Quality of master impressions and related materials for fabrication of complete dentures in the UK

A O Al-Ahmar, C D Lynch, M Locke, C C Youngson
Journal of Oral Rehabilitation 2008, 35 (2): 111-5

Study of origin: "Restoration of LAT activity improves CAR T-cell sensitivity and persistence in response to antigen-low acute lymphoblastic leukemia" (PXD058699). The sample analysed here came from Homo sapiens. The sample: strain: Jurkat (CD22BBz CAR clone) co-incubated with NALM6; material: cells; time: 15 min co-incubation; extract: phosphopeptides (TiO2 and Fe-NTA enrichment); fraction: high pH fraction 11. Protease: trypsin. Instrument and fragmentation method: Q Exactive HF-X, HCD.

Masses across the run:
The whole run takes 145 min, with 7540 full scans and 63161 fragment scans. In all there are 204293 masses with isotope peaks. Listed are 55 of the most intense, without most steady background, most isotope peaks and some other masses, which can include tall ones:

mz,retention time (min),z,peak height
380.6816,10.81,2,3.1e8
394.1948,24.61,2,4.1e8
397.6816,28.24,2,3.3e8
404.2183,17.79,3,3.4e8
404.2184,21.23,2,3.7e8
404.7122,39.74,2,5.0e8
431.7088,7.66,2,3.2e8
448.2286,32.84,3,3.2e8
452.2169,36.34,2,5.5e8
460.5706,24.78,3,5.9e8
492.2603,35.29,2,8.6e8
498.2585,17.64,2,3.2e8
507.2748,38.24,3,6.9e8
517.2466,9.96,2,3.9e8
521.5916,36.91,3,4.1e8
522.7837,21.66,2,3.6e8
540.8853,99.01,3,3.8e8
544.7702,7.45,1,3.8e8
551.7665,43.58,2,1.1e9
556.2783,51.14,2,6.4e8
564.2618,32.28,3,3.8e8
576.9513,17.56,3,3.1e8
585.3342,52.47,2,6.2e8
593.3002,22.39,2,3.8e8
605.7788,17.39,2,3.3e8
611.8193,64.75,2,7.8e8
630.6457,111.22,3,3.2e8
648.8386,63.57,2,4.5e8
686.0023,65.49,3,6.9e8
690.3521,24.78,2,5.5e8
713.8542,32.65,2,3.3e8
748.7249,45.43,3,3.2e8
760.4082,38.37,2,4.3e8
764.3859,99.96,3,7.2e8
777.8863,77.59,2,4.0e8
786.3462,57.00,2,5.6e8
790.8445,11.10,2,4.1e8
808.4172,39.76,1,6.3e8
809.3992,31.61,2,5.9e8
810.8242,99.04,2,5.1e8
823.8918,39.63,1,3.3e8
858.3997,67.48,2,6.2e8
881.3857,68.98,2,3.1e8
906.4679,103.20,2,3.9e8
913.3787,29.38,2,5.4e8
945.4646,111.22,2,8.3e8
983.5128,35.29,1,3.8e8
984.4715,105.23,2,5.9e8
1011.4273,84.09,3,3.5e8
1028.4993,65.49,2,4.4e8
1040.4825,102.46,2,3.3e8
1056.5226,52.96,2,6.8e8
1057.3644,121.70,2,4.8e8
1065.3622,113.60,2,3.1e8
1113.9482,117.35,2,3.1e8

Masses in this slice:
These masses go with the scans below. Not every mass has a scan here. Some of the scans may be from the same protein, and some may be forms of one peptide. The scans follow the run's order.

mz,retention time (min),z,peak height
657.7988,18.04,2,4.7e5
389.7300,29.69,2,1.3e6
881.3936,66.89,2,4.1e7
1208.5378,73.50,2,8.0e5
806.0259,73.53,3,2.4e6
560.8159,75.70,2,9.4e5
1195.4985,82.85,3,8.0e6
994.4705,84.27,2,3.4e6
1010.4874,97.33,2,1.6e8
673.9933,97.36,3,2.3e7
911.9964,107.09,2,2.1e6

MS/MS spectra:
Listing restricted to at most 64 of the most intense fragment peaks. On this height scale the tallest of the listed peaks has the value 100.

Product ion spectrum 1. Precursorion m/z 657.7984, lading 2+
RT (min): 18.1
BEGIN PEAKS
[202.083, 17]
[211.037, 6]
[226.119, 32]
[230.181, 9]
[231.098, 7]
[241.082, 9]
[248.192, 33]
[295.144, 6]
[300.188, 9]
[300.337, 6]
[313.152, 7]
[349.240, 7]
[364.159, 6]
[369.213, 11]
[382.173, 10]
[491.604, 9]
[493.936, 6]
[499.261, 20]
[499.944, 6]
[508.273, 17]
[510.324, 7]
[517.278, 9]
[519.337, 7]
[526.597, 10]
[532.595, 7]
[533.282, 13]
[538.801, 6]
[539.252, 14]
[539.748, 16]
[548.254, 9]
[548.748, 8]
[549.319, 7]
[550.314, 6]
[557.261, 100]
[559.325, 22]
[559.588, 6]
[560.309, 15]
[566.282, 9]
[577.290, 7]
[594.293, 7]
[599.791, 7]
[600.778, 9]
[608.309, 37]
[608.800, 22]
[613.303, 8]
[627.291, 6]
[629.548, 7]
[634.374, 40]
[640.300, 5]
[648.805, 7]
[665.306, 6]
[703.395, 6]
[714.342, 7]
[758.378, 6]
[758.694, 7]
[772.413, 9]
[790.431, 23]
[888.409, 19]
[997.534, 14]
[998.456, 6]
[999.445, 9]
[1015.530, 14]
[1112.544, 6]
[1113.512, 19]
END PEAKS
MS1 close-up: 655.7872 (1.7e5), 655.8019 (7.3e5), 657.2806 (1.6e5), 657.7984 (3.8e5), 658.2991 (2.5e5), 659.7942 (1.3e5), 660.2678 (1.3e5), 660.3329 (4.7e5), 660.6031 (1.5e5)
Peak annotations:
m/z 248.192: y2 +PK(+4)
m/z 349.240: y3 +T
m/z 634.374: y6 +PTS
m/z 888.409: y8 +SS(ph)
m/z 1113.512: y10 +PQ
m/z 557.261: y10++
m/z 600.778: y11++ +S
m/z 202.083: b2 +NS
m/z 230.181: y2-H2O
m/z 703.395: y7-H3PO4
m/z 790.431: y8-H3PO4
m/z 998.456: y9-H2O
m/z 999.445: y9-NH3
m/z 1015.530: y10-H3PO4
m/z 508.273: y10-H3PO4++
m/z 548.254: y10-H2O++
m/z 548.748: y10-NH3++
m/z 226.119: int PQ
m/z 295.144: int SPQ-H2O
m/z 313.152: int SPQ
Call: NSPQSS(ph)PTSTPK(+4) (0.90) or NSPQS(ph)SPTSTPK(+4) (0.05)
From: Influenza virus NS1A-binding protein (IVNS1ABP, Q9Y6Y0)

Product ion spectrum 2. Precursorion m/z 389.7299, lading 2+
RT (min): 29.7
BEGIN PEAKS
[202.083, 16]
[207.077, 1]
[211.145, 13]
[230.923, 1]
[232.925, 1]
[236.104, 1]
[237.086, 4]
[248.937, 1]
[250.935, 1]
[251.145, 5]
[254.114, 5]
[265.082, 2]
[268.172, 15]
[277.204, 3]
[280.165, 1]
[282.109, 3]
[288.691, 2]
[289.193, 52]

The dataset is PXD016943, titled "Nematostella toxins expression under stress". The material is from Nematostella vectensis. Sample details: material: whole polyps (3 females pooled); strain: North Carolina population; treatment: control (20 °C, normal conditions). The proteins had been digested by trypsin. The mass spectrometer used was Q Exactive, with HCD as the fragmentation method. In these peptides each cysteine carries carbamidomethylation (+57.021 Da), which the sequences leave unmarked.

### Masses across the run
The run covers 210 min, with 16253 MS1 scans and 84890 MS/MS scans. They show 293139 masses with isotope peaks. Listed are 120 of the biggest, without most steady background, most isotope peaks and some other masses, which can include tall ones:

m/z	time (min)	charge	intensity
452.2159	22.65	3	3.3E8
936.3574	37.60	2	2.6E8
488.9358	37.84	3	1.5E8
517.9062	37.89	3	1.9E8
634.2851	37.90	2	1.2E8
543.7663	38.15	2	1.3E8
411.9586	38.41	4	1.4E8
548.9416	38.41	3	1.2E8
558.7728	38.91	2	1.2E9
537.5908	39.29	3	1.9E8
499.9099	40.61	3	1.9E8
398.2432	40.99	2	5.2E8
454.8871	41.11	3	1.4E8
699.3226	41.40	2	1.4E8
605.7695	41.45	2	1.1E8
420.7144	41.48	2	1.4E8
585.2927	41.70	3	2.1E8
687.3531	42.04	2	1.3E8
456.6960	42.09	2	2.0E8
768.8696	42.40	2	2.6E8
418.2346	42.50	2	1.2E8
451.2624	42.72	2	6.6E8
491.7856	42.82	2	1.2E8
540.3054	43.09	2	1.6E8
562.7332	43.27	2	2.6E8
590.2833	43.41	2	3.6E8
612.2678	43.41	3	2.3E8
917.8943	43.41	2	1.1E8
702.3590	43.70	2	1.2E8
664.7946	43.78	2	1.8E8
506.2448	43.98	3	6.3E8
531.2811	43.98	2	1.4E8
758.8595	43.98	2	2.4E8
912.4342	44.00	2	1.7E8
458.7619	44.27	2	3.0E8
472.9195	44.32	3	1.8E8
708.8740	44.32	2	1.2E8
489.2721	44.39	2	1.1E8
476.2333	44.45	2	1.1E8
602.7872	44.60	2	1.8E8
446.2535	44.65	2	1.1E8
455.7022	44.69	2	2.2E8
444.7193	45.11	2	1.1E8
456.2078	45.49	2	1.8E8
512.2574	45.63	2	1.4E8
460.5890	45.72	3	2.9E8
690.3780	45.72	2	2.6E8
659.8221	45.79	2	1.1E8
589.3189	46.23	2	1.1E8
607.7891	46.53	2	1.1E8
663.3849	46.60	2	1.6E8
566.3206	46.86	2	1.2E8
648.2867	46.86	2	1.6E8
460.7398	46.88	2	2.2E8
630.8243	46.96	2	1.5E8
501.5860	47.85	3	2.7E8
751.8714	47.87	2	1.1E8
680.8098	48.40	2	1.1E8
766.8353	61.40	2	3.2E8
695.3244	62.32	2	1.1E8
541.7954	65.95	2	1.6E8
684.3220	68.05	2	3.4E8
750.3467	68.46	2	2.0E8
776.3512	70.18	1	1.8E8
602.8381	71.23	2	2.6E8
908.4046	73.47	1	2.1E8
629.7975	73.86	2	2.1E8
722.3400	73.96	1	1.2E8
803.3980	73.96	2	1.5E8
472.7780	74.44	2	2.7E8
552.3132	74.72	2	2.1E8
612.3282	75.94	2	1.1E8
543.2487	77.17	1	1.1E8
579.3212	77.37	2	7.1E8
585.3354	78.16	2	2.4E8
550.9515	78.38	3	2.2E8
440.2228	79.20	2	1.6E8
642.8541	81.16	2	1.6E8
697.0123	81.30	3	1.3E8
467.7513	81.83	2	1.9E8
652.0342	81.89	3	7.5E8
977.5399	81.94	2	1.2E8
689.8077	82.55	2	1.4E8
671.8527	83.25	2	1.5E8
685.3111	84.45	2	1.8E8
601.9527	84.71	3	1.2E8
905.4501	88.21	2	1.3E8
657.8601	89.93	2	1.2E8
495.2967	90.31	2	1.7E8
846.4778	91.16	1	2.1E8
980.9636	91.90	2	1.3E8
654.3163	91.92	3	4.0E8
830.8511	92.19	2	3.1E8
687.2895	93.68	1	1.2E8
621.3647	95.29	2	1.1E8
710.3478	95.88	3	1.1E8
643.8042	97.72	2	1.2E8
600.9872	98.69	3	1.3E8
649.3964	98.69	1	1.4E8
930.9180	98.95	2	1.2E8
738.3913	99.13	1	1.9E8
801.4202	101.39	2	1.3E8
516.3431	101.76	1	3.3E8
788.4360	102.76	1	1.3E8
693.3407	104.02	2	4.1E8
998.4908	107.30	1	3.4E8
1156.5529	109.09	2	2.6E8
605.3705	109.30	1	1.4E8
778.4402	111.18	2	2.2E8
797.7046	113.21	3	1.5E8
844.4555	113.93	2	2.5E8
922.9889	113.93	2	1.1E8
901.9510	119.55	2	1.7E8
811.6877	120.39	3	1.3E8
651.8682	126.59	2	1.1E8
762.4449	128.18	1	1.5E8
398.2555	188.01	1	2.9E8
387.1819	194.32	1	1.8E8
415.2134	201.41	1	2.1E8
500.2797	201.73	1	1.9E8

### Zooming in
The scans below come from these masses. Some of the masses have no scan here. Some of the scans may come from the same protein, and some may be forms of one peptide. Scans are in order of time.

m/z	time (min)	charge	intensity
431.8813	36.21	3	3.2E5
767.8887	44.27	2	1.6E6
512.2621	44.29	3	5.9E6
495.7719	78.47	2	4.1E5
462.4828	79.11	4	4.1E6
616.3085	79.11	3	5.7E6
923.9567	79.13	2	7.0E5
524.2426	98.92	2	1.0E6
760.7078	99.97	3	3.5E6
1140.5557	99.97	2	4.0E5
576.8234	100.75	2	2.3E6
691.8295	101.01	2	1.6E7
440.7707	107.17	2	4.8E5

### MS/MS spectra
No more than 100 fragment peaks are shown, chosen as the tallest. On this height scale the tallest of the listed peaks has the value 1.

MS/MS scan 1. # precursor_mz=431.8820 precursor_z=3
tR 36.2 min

The aim of this study was to examine the quality of master impressions and related materials for fabricating complete dentures in the UK. One hundred and fifty pre-piloted questionnaires were distributed to a number of dental laboratories in the UK with large catchment areas. Information requested related to the quality and choice of techniques for the master impression stage of fabricating complete dentures, as well as prescription of materials for occlusal registration, amongst others. All information was recorded anonymously. One hundred and forty-four completed questionnaires were returned. All items were provided on a private basis. Eighty-three per cent (n=119) of master impressions were made using a custom tray, the remainder were made using a plastic stock tray. The most commonly used impression material was zinc oxide-eugenol (42%, n=60), followed by polyvinylsiloxane (39%, n=56) and irreversible hydrocolloid (19%, n=28). Master casts were poured after a minimum of 4 days. Eleven per cent of impressions examined (n=16) were judged to have errors. It was reported that 64% of master impressions (n=92) examined had been disinfected adequately. While this study revealed evidence of good clinical practice, particularly in relation to the selection of impression trays and quality of master impressions for complete dentures, there were some areas of concern, particularly in relation to the disinfection of the impressions examined. Dental practitioners should aim to provide their patients with high-quality prostheses by observing best clinical practice at all times.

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